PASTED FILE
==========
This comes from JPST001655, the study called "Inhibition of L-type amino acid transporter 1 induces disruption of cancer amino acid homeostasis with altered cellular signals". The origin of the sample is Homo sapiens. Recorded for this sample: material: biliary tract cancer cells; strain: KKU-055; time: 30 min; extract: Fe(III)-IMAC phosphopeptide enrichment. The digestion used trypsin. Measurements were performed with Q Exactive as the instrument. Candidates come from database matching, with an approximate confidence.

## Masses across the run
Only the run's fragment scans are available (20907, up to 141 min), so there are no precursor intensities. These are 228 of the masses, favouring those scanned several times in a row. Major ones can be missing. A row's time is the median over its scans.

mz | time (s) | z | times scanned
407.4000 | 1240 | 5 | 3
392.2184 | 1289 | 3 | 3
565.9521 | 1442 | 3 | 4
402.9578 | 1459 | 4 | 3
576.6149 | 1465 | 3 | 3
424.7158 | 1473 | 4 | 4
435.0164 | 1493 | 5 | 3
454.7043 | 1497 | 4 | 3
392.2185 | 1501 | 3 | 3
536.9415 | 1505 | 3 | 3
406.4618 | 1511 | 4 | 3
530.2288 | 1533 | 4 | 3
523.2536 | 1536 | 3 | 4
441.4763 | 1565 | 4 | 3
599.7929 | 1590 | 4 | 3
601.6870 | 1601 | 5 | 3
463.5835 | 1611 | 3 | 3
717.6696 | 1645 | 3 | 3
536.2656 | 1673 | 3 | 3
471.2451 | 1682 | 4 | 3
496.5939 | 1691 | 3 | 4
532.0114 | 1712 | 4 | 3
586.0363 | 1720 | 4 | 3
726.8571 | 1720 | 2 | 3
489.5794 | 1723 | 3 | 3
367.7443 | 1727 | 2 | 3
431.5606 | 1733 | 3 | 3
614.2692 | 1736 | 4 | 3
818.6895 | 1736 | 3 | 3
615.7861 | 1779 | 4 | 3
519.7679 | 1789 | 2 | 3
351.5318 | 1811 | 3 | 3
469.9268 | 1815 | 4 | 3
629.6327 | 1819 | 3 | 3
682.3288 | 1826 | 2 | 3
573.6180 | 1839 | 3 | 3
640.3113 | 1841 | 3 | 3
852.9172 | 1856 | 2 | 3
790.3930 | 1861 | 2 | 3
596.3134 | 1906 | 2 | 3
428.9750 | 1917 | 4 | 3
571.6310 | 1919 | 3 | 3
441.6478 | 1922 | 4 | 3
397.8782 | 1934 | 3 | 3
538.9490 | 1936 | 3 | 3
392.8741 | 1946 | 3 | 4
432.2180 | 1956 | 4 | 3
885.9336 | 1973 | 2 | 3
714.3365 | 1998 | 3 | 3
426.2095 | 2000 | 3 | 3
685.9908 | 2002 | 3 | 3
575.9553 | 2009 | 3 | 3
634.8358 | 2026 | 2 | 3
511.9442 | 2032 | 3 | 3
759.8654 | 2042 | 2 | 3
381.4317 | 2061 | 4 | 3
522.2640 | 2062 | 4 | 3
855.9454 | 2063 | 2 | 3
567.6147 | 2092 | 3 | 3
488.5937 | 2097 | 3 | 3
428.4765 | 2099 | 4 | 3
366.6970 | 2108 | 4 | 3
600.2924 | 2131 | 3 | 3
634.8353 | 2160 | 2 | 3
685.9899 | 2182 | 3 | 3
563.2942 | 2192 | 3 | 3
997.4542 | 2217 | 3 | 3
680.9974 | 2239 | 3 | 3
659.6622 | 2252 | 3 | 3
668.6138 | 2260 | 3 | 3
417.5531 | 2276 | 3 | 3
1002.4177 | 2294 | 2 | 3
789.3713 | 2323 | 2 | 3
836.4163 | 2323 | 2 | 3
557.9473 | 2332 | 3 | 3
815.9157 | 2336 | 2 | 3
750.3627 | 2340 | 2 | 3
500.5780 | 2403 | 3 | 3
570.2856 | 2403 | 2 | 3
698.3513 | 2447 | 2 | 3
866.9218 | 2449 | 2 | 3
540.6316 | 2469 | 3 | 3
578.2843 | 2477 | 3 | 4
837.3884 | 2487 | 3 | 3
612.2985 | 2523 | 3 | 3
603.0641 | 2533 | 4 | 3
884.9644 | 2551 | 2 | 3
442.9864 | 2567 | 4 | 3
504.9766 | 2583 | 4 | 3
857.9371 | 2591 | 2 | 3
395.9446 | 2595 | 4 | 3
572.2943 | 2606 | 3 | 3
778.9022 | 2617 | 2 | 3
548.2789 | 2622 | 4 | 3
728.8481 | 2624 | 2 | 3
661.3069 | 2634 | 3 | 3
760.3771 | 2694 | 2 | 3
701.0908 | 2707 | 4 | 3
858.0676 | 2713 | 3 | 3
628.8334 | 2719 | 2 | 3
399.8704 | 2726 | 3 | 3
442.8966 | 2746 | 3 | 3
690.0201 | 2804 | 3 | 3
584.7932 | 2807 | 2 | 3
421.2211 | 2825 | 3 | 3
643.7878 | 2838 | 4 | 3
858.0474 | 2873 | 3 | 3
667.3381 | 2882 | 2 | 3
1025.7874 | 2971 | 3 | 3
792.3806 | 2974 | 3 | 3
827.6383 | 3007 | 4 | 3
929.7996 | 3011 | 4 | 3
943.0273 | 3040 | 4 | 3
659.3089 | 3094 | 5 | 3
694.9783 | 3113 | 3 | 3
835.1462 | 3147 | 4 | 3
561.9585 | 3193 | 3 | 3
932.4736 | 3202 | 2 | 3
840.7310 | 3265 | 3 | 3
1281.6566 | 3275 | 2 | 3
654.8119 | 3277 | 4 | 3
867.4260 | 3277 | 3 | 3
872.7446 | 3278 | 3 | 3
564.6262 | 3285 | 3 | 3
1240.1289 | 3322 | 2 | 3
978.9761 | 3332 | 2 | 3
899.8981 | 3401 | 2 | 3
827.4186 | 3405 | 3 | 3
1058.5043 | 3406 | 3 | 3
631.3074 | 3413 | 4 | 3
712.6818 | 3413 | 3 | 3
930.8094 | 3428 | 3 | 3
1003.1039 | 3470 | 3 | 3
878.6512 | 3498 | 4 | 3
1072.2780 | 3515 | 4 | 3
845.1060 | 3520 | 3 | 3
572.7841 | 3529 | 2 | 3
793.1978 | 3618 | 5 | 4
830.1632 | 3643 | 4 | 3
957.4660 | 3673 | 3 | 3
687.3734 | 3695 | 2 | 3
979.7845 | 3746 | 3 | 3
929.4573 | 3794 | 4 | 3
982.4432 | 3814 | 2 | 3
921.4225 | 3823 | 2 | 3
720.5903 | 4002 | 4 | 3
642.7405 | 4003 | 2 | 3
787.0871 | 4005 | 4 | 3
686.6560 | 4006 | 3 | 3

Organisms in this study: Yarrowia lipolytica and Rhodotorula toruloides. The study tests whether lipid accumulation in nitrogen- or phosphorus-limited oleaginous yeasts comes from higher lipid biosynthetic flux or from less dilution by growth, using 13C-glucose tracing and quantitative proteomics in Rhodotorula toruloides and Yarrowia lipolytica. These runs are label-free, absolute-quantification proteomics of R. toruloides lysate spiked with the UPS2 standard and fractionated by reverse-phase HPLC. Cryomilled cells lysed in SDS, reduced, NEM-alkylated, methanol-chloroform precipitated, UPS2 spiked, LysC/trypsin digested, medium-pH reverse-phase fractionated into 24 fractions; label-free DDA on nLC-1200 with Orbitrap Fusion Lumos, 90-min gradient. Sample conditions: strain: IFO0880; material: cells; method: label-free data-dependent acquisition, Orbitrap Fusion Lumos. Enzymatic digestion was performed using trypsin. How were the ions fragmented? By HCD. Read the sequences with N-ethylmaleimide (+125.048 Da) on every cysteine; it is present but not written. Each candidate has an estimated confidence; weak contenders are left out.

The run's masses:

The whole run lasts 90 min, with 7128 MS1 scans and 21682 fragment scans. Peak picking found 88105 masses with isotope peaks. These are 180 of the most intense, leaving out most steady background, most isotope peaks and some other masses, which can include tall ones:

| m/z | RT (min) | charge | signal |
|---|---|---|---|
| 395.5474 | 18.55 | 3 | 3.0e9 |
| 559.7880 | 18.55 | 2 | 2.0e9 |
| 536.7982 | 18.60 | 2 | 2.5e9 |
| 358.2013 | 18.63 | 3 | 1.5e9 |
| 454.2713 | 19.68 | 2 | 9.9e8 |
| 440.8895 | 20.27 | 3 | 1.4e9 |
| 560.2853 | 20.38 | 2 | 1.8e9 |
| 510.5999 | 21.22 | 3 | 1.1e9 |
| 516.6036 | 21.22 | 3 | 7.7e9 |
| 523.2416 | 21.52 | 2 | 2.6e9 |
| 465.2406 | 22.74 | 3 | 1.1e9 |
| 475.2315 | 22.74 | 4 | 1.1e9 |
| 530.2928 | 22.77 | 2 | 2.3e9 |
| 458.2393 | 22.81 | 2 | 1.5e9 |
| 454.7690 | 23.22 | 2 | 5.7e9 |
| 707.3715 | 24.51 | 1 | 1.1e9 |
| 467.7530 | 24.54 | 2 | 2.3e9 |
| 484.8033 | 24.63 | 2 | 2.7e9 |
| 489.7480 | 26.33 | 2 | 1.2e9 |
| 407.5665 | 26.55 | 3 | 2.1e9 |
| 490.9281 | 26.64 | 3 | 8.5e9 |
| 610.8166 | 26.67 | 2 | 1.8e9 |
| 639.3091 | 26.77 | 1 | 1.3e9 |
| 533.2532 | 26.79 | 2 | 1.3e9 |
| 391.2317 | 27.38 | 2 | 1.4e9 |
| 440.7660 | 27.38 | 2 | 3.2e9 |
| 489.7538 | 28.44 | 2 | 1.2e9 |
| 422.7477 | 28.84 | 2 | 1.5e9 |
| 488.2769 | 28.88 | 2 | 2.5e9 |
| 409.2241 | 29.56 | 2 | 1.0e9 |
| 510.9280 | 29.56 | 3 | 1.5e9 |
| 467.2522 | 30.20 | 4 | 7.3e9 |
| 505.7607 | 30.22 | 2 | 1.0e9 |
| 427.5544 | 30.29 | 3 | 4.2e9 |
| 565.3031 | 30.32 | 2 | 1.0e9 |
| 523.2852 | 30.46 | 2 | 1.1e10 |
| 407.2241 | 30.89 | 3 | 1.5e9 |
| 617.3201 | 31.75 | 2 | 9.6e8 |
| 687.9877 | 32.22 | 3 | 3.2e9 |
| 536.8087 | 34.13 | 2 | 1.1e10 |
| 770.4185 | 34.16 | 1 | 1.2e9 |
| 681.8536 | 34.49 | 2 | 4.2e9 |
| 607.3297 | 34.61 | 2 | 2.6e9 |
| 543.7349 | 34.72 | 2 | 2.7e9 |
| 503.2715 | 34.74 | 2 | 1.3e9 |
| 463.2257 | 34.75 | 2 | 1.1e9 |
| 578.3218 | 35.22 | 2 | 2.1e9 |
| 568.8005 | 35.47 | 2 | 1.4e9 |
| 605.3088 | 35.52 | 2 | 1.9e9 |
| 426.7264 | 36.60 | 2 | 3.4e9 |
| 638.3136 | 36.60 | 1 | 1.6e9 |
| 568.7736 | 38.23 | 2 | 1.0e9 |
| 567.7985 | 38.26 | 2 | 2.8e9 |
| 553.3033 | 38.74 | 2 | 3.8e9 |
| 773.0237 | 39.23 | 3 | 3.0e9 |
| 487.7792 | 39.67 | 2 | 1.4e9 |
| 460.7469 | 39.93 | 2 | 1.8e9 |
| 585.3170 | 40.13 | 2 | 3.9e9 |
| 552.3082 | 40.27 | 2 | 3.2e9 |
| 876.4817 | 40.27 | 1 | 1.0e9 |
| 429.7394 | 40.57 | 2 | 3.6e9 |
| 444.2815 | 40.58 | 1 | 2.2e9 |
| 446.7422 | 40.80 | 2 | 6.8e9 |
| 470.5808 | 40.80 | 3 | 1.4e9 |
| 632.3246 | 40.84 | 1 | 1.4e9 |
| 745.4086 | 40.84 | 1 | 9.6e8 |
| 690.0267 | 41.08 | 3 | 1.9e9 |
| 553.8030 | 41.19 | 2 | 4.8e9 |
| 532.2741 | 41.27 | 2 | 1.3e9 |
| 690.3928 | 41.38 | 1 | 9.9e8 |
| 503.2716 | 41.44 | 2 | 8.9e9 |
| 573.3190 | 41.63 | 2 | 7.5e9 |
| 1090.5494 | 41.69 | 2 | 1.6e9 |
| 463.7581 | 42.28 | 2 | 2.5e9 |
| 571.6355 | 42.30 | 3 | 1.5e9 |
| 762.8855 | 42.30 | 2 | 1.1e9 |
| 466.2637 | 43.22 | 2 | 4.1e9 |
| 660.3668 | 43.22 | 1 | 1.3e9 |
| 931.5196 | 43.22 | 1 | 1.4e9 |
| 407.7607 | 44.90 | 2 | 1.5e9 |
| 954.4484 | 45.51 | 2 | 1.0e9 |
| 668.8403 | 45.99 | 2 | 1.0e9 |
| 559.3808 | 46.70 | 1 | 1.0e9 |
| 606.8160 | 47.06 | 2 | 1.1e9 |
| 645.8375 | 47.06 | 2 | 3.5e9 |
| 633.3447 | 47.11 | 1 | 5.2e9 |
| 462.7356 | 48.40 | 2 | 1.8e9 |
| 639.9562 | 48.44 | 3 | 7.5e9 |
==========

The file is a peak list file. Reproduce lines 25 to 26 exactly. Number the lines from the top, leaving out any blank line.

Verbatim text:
496.5939 | 1691 | 3 | 4
532.0114 | 1712 | 4 | 3